Lower sentences for human trafficking

The courts are reducing the length of custodial sentences imposed for human trafficking. The average length of the non-suspended custodial sentences imposed by the courts has decreased from well over two years in 2011-2013 to just eighteen months in 2015. This lowering of sentences started in 2014. This is a striking development, as the legislative has significantly increased the penalty twice since 2009 to emphasise the seriousness of the offence of human trafficking. These conclusions appear in the Human Trafficking Monitor of the National Rapporteur on Trafficking in Human Beings and Sexual Violence against Children.

The second part of the Monitor addresses the prosecution and trial of human trafficking suspects. A total of 1,332 cases were received by the Public Prosecution Service (the "Service") between 2011 and 2015. Strikingly, the number of cases registered with the Service decreased by 23% in 2015 from the previous year. According to Ms Corinne Dettmeijer, the National Rapporteur, a possible explanation for this decrease by 217 registered cases is the reduction in police investigations into human trafficking due to capacity problems. "The figures on the victims, too, support the notion that the police is suffering from problems, leading to a decreasing attention for human trafficking. It is, then, a very positive development that the Minister of Security and Justice on Budget Day announced that the fight against human trafficking would be intensified."

Lack of evidence

2015 also witnessed a sharp increase in the number of dismissals by reason of unlikelihood of conviction. While, on average, 20% of all cases was dismissed in this way over 2011 through 2014, this figure rose to 30% in 2015. The decision to dismiss a case in this fashion usually results from a lack of evidence. A dismissal means that the suspect will not be summoned to appear, as it is unlikely they will be convicted. The Service identified capacity and expertise problems within the police force and the changing nature of human trafficking cases as possible reasons for this record number of dismissals by reason of unlikelihood of conviction.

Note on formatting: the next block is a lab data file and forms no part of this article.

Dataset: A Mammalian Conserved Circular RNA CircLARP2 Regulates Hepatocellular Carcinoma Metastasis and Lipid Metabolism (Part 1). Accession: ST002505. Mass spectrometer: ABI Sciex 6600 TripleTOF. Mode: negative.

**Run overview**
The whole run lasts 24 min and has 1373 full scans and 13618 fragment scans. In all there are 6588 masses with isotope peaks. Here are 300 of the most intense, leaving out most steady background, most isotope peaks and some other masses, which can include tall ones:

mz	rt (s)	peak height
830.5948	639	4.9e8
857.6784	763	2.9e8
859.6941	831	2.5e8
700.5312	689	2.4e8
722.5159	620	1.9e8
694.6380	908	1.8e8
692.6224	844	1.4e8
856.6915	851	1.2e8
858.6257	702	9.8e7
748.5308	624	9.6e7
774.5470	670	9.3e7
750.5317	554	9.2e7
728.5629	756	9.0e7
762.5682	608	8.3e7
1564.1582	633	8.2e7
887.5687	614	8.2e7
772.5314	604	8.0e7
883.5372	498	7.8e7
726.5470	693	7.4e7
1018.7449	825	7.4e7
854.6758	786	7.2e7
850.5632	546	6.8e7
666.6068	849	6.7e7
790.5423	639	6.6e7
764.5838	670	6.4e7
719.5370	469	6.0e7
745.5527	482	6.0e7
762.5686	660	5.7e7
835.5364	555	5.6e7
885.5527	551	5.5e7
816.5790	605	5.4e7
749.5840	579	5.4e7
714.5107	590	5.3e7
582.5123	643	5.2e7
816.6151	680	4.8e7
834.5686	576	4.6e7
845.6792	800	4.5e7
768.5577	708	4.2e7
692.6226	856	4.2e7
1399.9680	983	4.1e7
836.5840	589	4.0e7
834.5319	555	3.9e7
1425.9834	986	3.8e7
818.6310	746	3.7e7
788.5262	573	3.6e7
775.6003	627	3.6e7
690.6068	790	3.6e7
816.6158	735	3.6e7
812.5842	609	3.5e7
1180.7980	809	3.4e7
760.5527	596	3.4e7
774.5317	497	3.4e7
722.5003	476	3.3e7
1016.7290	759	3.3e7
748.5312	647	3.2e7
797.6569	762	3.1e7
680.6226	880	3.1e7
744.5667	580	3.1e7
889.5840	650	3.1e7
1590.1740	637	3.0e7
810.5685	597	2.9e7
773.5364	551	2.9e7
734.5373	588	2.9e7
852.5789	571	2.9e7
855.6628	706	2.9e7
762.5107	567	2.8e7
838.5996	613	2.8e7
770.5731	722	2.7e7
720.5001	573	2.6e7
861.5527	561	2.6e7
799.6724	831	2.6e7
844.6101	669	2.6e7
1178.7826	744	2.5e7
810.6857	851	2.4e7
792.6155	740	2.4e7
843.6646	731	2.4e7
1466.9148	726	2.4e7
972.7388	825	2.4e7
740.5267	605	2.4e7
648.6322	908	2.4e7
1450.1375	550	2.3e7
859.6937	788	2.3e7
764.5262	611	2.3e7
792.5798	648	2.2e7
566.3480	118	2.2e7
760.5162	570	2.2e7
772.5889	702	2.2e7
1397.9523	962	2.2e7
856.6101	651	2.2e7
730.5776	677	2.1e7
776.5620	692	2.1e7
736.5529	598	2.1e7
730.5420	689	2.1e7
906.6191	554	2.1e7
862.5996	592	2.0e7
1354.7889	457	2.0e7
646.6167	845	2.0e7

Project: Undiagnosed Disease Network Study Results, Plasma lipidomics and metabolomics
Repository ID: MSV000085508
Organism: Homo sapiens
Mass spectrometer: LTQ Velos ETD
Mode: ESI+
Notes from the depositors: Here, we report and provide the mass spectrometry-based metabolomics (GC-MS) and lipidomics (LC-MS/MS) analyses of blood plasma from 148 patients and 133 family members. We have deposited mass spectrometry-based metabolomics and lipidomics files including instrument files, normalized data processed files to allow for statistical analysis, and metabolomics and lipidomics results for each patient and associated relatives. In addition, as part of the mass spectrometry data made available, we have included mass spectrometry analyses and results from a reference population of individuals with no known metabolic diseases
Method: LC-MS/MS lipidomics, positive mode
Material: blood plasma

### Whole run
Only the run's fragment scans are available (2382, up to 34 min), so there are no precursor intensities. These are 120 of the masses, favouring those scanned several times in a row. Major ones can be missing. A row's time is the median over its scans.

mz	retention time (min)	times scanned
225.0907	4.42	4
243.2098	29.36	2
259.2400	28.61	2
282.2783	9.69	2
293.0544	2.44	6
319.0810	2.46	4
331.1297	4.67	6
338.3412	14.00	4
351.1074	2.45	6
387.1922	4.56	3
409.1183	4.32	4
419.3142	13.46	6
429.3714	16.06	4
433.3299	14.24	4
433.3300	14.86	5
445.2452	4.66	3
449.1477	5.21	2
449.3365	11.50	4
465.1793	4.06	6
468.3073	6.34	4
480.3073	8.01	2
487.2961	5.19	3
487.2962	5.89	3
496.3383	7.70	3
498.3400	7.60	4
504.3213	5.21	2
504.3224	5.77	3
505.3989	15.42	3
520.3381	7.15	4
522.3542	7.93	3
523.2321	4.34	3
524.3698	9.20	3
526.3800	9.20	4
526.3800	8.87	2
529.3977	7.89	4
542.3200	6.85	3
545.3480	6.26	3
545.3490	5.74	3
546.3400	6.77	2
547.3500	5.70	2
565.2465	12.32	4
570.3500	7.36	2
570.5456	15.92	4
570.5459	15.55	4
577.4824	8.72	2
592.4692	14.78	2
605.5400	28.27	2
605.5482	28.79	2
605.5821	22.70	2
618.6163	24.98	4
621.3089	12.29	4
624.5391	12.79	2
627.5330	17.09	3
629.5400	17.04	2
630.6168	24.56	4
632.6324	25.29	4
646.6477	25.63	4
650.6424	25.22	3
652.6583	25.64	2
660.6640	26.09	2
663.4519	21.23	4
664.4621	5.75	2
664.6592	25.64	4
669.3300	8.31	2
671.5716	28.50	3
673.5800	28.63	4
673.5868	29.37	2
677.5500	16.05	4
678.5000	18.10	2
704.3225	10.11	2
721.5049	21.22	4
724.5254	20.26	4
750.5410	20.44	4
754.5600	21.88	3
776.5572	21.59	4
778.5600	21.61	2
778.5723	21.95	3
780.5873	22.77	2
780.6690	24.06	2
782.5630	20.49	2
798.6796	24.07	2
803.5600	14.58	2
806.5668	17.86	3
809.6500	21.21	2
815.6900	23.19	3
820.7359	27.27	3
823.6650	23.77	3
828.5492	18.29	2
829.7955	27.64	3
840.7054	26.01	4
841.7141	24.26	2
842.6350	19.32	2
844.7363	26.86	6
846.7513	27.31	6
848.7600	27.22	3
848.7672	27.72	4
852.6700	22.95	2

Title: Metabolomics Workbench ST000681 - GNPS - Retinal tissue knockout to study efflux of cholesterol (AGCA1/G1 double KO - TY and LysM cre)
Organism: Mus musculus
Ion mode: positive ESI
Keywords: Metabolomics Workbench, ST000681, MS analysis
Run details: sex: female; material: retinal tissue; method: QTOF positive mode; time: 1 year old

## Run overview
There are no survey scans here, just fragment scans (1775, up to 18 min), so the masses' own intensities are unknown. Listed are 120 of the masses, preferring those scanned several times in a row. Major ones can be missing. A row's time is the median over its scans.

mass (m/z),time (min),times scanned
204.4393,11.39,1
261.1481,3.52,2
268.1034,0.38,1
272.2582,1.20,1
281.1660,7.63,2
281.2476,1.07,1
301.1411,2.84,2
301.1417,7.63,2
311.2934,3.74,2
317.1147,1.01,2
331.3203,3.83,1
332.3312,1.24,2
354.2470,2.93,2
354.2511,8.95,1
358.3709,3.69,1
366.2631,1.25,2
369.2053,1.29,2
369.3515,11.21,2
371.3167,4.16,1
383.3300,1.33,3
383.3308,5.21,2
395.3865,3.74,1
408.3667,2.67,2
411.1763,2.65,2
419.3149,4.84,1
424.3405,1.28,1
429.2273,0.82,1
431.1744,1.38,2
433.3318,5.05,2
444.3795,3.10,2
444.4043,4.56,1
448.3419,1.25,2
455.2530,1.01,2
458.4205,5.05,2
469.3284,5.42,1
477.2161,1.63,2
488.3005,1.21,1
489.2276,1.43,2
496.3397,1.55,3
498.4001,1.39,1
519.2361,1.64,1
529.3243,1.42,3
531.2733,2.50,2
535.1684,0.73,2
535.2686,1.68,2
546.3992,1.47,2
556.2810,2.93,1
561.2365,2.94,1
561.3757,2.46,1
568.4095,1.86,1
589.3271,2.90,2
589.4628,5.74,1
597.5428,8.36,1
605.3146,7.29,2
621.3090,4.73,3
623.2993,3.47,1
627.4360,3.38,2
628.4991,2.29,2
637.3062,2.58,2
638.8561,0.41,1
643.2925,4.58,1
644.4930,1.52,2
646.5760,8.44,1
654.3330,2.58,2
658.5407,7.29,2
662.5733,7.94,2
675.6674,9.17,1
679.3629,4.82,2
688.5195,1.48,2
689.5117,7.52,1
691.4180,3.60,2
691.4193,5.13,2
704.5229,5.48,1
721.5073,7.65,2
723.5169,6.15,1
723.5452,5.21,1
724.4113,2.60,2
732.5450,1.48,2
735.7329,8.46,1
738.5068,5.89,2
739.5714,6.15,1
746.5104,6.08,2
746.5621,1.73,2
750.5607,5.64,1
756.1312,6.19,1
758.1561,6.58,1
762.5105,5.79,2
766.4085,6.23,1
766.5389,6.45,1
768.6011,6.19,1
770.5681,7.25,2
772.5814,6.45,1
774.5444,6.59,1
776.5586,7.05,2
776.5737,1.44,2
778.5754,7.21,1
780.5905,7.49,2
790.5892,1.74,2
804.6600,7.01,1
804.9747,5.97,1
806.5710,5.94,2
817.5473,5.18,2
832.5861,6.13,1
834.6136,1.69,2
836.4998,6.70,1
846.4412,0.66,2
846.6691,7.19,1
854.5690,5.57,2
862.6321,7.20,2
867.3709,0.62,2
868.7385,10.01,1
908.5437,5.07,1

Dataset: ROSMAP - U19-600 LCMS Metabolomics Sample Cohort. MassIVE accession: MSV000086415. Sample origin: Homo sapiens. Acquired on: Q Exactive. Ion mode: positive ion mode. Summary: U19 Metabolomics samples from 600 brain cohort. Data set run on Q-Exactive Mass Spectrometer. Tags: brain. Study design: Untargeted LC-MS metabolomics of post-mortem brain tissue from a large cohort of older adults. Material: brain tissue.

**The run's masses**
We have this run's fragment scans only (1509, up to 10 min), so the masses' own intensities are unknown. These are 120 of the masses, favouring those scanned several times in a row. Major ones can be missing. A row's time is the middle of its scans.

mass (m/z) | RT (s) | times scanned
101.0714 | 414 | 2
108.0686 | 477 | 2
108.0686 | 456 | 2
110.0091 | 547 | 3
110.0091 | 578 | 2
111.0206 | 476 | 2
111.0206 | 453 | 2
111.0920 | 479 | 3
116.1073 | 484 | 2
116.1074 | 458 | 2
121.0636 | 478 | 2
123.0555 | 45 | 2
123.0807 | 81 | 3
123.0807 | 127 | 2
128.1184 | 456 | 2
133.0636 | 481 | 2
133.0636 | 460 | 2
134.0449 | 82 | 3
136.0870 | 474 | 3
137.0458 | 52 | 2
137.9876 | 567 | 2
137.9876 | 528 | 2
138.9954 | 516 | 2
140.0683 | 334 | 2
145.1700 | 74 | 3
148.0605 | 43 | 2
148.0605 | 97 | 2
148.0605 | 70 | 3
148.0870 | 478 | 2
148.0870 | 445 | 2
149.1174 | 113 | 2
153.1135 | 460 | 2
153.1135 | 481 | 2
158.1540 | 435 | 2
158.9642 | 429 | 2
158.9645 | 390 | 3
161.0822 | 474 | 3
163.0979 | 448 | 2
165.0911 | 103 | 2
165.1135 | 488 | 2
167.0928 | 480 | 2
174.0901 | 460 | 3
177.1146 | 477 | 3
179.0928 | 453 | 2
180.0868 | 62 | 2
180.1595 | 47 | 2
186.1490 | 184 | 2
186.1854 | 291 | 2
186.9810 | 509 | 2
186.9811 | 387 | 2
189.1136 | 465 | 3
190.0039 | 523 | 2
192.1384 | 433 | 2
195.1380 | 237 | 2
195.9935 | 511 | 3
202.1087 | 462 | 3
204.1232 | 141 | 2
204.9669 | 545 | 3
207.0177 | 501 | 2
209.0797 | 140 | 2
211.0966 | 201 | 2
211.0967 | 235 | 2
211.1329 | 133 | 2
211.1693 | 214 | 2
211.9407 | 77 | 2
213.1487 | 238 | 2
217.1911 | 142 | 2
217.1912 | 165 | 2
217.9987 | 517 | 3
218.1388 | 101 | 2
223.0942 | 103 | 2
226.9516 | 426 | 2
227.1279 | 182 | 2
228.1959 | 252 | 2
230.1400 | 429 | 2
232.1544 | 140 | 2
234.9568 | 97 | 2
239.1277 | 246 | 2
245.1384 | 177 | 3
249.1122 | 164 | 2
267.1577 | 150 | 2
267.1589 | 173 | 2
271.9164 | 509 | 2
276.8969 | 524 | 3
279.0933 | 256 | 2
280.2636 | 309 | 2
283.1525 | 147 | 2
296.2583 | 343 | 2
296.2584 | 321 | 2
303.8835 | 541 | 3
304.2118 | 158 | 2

More acquittals

In 24% of the 819 cases in which the court pronounced judgment the suspect was acquitted of having committed human trafficking. 73% of the suspects was convicted for human trafficking. A notable recent development concerns the conviction to acquittal ratio. Between 2011 and 2014, the number of convictions per acquittal continued to increase, up to six or seven convictions per acquittal in 2014. This trend was broken in 2015: the conviction to acquittal ratio was only 2:1, meaning that for every three final judgments on the substance of the case, two resulted in a conviction and one in an acquittal.

Suspects

Many human trafficking suspects are young. In 2015, well over one in five suspects was an adolescent (18 to 22 years of age) or even a minor. Says Ms Dettmeijer: "It is striking that persons commit so serious an offence as human trafficking while so young." Almost half (45%) of the suspects was born in the Netherlands. Other common countries of origin of suspects are Bulgaria, Hungary, Romania, Suriname, Morocco, the former Netherlands Antilles and Turkey. Says Ms Dettmeijer: "We find that the victims and the perpetrators are often from the same country."
 

About the investigation

The first part of the Human Trafficking Monitor investigated the possible victims of human trafficking on the basis of reports made to CoMensha, the Human Trafficking Coordination Centre. The second part of the Human Trafficking Monitor on the basis of information provided by the Public Prosecution Service investigated the perpetrators of human trafficking and the extent to which they are being prosecuted and sentenced.

 

About the National Rapporteur on Trafficking in Human Beings and Sexual Violence against Children

National RapporteurMs Corrine Dettmeijer reports to the government on the nature and extent of human trafficking and sexual violence against children in the Netherlands. The National Rapporteur monitors the effects of the government policies pursued in this connection and issues recommendations aimed at improving the fight against human trafficking and sexual violence against children.

Ministry responsible